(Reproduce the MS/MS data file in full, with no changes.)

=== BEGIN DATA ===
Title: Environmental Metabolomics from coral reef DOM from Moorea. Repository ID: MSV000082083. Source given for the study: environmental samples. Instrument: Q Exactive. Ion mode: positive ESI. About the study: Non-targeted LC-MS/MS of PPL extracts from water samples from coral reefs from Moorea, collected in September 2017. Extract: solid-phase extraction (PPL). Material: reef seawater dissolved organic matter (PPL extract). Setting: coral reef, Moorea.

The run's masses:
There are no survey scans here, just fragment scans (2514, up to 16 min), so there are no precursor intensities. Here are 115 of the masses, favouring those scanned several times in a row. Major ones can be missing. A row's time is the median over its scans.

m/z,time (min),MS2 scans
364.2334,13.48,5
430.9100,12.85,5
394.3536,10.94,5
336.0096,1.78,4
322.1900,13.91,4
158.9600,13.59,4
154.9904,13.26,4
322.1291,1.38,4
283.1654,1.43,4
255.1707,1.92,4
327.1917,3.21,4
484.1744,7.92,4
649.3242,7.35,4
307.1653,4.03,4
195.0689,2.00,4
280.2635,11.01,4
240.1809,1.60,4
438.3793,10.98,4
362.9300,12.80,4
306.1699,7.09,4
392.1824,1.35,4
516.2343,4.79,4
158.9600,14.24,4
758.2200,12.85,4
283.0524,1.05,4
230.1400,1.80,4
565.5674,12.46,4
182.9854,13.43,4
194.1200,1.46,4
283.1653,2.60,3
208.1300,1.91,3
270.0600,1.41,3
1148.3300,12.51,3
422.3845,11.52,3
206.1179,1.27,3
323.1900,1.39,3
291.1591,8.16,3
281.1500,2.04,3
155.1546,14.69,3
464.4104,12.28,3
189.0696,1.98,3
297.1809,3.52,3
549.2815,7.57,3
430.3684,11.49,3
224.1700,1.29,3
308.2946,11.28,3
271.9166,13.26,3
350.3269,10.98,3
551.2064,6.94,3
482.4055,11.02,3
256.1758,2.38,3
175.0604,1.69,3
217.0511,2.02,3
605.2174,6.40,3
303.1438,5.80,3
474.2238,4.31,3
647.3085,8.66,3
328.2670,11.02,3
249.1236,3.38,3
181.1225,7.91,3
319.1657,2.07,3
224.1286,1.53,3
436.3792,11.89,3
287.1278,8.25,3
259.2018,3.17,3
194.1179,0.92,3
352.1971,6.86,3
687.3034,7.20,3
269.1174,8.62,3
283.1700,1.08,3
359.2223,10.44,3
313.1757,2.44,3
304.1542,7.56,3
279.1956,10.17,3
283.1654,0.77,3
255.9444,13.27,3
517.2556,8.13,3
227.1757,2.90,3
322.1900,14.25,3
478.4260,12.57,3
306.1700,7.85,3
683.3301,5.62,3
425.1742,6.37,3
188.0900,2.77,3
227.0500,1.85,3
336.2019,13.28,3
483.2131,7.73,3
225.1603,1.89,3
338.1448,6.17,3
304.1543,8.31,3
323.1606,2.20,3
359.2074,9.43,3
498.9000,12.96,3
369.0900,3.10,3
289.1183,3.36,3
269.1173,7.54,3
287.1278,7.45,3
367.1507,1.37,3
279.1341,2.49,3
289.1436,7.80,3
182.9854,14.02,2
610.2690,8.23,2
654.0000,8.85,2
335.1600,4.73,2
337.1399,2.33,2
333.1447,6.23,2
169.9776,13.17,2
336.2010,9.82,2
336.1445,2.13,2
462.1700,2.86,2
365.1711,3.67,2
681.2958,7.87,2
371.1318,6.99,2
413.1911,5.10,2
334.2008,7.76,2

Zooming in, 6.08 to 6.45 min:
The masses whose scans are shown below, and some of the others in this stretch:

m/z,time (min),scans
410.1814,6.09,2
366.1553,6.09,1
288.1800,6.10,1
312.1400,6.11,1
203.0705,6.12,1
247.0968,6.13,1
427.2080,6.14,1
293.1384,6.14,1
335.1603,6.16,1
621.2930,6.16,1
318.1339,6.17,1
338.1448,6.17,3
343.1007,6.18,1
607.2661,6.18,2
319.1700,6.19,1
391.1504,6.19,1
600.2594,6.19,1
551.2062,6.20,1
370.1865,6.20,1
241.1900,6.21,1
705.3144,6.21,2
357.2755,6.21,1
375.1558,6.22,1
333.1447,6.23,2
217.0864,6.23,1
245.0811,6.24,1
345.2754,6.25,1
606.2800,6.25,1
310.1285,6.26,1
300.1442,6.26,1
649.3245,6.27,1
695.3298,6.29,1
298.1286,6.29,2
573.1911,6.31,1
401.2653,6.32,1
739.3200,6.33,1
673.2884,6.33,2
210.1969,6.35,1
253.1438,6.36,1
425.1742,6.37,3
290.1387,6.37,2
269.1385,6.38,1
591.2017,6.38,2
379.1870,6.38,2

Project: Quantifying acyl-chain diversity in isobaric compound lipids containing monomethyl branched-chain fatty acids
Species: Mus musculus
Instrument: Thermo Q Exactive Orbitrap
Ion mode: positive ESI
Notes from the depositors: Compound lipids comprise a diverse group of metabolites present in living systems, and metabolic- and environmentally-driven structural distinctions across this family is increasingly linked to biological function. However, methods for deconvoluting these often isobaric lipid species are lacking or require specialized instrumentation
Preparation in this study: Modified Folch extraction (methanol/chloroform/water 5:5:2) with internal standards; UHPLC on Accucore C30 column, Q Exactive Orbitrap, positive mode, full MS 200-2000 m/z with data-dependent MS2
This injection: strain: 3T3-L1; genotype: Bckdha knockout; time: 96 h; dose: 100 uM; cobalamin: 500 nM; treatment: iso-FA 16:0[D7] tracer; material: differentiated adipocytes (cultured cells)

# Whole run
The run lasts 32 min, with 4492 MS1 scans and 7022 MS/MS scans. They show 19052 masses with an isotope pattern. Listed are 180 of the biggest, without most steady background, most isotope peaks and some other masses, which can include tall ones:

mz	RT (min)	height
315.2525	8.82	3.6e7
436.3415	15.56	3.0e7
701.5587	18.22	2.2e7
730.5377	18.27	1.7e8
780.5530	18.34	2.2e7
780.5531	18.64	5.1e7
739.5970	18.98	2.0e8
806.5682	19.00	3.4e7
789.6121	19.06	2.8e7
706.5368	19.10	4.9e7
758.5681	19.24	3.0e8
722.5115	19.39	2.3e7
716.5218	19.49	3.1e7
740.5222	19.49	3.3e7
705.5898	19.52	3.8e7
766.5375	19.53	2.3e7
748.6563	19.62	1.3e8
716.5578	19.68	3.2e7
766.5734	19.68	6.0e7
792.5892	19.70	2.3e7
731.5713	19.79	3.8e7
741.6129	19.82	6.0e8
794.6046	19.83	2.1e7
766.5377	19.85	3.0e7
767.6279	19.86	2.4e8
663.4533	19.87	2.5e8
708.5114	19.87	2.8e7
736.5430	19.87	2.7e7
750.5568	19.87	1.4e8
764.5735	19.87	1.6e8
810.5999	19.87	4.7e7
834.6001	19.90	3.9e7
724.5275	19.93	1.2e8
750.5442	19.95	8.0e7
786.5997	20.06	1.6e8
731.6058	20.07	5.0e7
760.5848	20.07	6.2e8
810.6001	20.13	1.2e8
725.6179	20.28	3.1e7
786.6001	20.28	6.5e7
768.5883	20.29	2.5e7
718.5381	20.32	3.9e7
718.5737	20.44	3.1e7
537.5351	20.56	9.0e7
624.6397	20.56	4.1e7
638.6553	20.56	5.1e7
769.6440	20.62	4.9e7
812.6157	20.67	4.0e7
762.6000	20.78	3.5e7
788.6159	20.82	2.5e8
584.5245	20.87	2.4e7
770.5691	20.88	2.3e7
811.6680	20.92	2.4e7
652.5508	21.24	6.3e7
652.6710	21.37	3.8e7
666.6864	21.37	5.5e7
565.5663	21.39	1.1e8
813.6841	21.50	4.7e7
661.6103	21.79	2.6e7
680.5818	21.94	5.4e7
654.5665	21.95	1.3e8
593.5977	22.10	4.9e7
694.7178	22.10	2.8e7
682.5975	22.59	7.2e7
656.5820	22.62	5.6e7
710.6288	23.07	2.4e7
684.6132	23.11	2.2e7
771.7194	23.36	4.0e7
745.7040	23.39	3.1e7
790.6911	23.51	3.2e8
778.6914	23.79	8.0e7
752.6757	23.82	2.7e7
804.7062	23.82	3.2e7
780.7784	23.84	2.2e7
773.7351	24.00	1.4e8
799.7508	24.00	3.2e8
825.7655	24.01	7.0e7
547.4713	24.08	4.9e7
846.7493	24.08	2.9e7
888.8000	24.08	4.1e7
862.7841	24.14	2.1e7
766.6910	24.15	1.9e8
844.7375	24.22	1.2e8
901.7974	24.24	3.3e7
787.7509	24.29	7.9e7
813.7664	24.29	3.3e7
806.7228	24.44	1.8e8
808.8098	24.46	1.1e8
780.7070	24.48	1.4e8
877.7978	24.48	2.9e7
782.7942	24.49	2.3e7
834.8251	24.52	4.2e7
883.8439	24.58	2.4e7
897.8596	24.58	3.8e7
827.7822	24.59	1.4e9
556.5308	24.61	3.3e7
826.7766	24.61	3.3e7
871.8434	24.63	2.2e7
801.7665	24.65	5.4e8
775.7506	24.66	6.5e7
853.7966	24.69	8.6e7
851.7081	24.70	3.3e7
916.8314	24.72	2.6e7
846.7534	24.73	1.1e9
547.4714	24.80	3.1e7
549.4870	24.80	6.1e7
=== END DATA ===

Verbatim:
Title: Environmental Metabolomics from coral reef DOM from Moorea. Repository ID: MSV000082083. Source given for the study: environmental samples. Instrument: Q Exactive. Ion mode: positive ESI. About the study: Non-targeted LC-MS/MS of PPL extracts from water samples from coral reefs from Moorea, collected in September 2017. Extract: solid-phase extraction (PPL). Material: reef seawater dissolved organic matter (PPL extract). Setting: coral reef, Moorea.

The run's masses:
There are no survey scans here, just fragment scans (2514, up to 16 min), so there are no precursor intensities. Here are 115 of the masses, favouring those scanned several times in a row. Major ones can be missing. A row's time is the median over its scans.

m/z,time (min),MS2 scans
364.2334,13.48,5
430.9100,12.85,5
394.3536,10.94,5
336.0096,1.78,4
322.1900,13.91,4
158.9600,13.59,4
154.9904,13.26,4
322.1291,1.38,4
283.1654,1.43,4
255.1707,1.92,4
327.1917,3.21,4
484.1744,7.92,4
649.3242,7.35,4
307.1653,4.03,4
195.0689,2.00,4
280.2635,11.01,4
240.1809,1.60,4
438.3793,10.98,4
362.9300,12.80,4
306.1699,7.09,4
392.1824,1.35,4
516.2343,4.79,4
158.9600,14.24,4
758.2200,12.85,4
283.0524,1.05,4
230.1400,1.80,4
565.5674,12.46,4
182.9854,13.43,4
194.1200,1.46,4
283.1653,2.60,3
208.1300,1.91,3
270.0600,1.41,3
1148.3300,12.51,3
422.3845,11.52,3
206.1179,1.27,3
323.1900,1.39,3
291.1591,8.16,3
281.1500,2.04,3
155.1546,14.69,3
464.4104,12.28,3
189.0696,1.98,3
297.1809,3.52,3
549.2815,7.57,3
430.3684,11.49,3
224.1700,1.29,3
308.2946,11.28,3
271.9166,13.26,3
350.3269,10.98,3
551.2064,6.94,3
482.4055,11.02,3
256.1758,2.38,3
175.0604,1.69,3
217.0511,2.02,3
605.2174,6.40,3
303.1438,5.80,3
474.2238,4.31,3
647.3085,8.66,3
328.2670,11.02,3
249.1236,3.38,3
181.1225,7.91,3
319.1657,2.07,3
224.1286,1.53,3
436.3792,11.89,3
287.1278,8.25,3
259.2018,3.17,3
194.1179,0.92,3
352.1971,6.86,3
687.3034,7.20,3
269.1174,8.62,3
283.1700,1.08,3
359.2223,10.44,3
313.1757,2.44,3
304.1542,7.56,3
279.1956,10.17,3
283.1654,0.77,3
255.9444,13.27,3
517.2556,8.13,3
227.1757,2.90,3
322.1900,14.25,3
478.4260,12.57,3
306.1700,7.85,3
683.3301,5.62,3
425.1742,6.37,3
188.0900,2.77,3
227.0500,1.85,3
336.2019,13.28,3
483.2131,7.73,3
225.1603,1.89,3
338.1448,6.17,3
304.1543,8.31,3
323.1606,2.20,3
359.2074,9.43,3
498.9000,12.96,3
369.0900,3.10,3
289.1183,3.36,3
269.1173,7.54,3
287.1278,7.45,3
367.1507,1.37,3
279.1341,2.49,3
289.1436,7.80,3
182.9854,14.02,2
610.2690,8.23,2
654.0000,8.85,2
335.1600,4.73,2
337.1399,2.33,2
333.1447,6.23,2
169.9776,13.17,2
336.2010,9.82,2
336.1445,2.13,2
462.1700,2.86,2
365.1711,3.67,2
681.2958,7.87,2
371.1318,6.99,2
413.1911,5.10,2
334.2008,7.76,2

Zooming in, 6.08 to 6.45 min:
The masses whose scans are shown below, and some of the others in this stretch:

m/z,time (min),scans
410.1814,6.09,2
366.1553,6.09,1
288.1800,6.10,1
312.1400,6.11,1
203.0705,6.12,1
247.0968,6.13,1
427.2080,6.14,1
293.1384,6.14,1
335.1603,6.16,1
621.2930,6.16,1
318.1339,6.17,1
338.1448,6.17,3
343.1007,6.18,1
607.2661,6.18,2
319.1700,6.19,1
391.1504,6.19,1
600.2594,6.19,1
551.2062,6.20,1
370.1865,6.20,1
241.1900,6.21,1
705.3144,6.21,2
357.2755,6.21,1
375.1558,6.22,1
333.1447,6.23,2
217.0864,6.23,1
245.0811,6.24,1
345.2754,6.25,1
606.2800,6.25,1
310.1285,6.26,1
300.1442,6.26,1
649.3245,6.27,1
695.3298,6.29,1
298.1286,6.29,2
573.1911,6.31,1
401.2653,6.32,1
739.3200,6.33,1
673.2884,6.33,2
210.1969,6.35,1
253.1438,6.36,1
425.1742,6.37,3
290.1387,6.37,2
269.1385,6.38,1
591.2017,6.38,2
379.1870,6.38,2

Project: Quantifying acyl-chain diversity in isobaric compound lipids containing monomethyl branched-chain fatty acids
Species: Mus musculus
Instrument: Thermo Q Exactive Orbitrap
Ion mode: positive ESI
Notes from the depositors: Compound lipids comprise a diverse group of metabolites present in living systems, and metabolic- and environmentally-driven structural distinctions across this family is increasingly linked to biological function. However, methods for deconvoluting these often isobaric lipid species are lacking or require specialized instrumentation
Preparation in this study: Modified Folch extraction (methanol/chloroform/water 5:5:2) with internal standards; UHPLC on Accucore C30 column, Q Exactive Orbitrap, positive mode, full MS 200-2000 m/z with data-dependent MS2
This injection: strain: 3T3-L1; genotype: Bckdha knockout; time: 96 h; dose: 100 uM; cobalamin: 500 nM; treatment: iso-FA 16:0[D7] tracer; material: differentiated adipocytes (cultured cells)

# Whole run
The run lasts 32 min, with 4492 MS1 scans and 7022 MS/MS scans. They show 19052 masses with an isotope pattern. Listed are 180 of the biggest, without most steady background, most isotope peaks and some other masses, which can include tall ones:

mz	RT (min)	height
315.2525	8.82	3.6e7
436.3415	15.56	3.0e7
701.5587	18.22	2.2e7
730.5377	18.27	1.7e8
780.5530	18.34	2.2e7
780.5531	18.64	5.1e7
739.5970	18.98	2.0e8
806.5682	19.00	3.4e7
789.6121	19.06	2.8e7
706.5368	19.10	4.9e7
758.5681	19.24	3.0e8
722.5115	19.39	2.3e7
716.5218	19.49	3.1e7
740.5222	19.49	3.3e7
705.5898	19.52	3.8e7
766.5375	19.53	2.3e7
748.6563	19.62	1.3e8
716.5578	19.68	3.2e7
766.5734	19.68	6.0e7
792.5892	19.70	2.3e7
731.5713	19.79	3.8e7
741.6129	19.82	6.0e8
794.6046	19.83	2.1e7
766.5377	19.85	3.0e7
767.6279	19.86	2.4e8
663.4533	19.87	2.5e8
708.5114	19.87	2.8e7
736.5430	19.87	2.7e7
750.5568	19.87	1.4e8
764.5735	19.87	1.6e8
810.5999	19.87	4.7e7
834.6001	19.90	3.9e7
724.5275	19.93	1.2e8
750.5442	19.95	8.0e7
786.5997	20.06	1.6e8
731.6058	20.07	5.0e7
760.5848	20.07	6.2e8
810.6001	20.13	1.2e8
725.6179	20.28	3.1e7
786.6001	20.28	6.5e7
768.5883	20.29	2.5e7
718.5381	20.32	3.9e7
718.5737	20.44	3.1e7
537.5351	20.56	9.0e7
624.6397	20.56	4.1e7
638.6553	20.56	5.1e7
769.6440	20.62	4.9e7
812.6157	20.67	4.0e7
762.6000	20.78	3.5e7
788.6159	20.82	2.5e8
584.5245	20.87	2.4e7
770.5691	20.88	2.3e7
811.6680	20.92	2.4e7
652.5508	21.24	6.3e7
652.6710	21.37	3.8e7
666.6864	21.37	5.5e7
565.5663	21.39	1.1e8
813.6841	21.50	4.7e7
661.6103	21.79	2.6e7
680.5818	21.94	5.4e7
654.5665	21.95	1.3e8
593.5977	22.10	4.9e7
694.7178	22.10	2.8e7
682.5975	22.59	7.2e7
656.5820	22.62	5.6e7
710.6288	23.07	2.4e7
684.6132	23.11	2.2e7
771.7194	23.36	4.0e7
745.7040	23.39	3.1e7
790.6911	23.51	3.2e8
778.6914	23.79	8.0e7
752.6757	23.82	2.7e7
804.7062	23.82	3.2e7
780.7784	23.84	2.2e7
773.7351	24.00	1.4e8
799.7508	24.00	3.2e8
825.7655	24.01	7.0e7
547.4713	24.08	4.9e7
846.7493	24.08	2.9e7
888.8000	24.08	4.1e7
862.7841	24.14	2.1e7
766.6910	24.15	1.9e8
844.7375	24.22	1.2e8
901.7974	24.24	3.3e7
787.7509	24.29	7.9e7
813.7664	24.29	3.3e7
806.7228	24.44	1.8e8
808.8098	24.46	1.1e8
780.7070	24.48	1.4e8
877.7978	24.48	2.9e7
782.7942	24.49	2.3e7
834.8251	24.52	4.2e7
883.8439	24.58	2.4e7
897.8596	24.58	3.8e7
827.7822	24.59	1.4e9
556.5308	24.61	3.3e7
826.7766	24.61	3.3e7
871.8434	24.63	2.2e7
801.7665	24.65	5.4e8
775.7506	24.66	6.5e7
853.7966	24.69	8.6e7
851.7081	24.70	3.3e7
916.8314	24.72	2.6e7
846.7534	24.73	1.1e9
547.4714	24.80	3.1e7
549.4870	24.80	6.1e7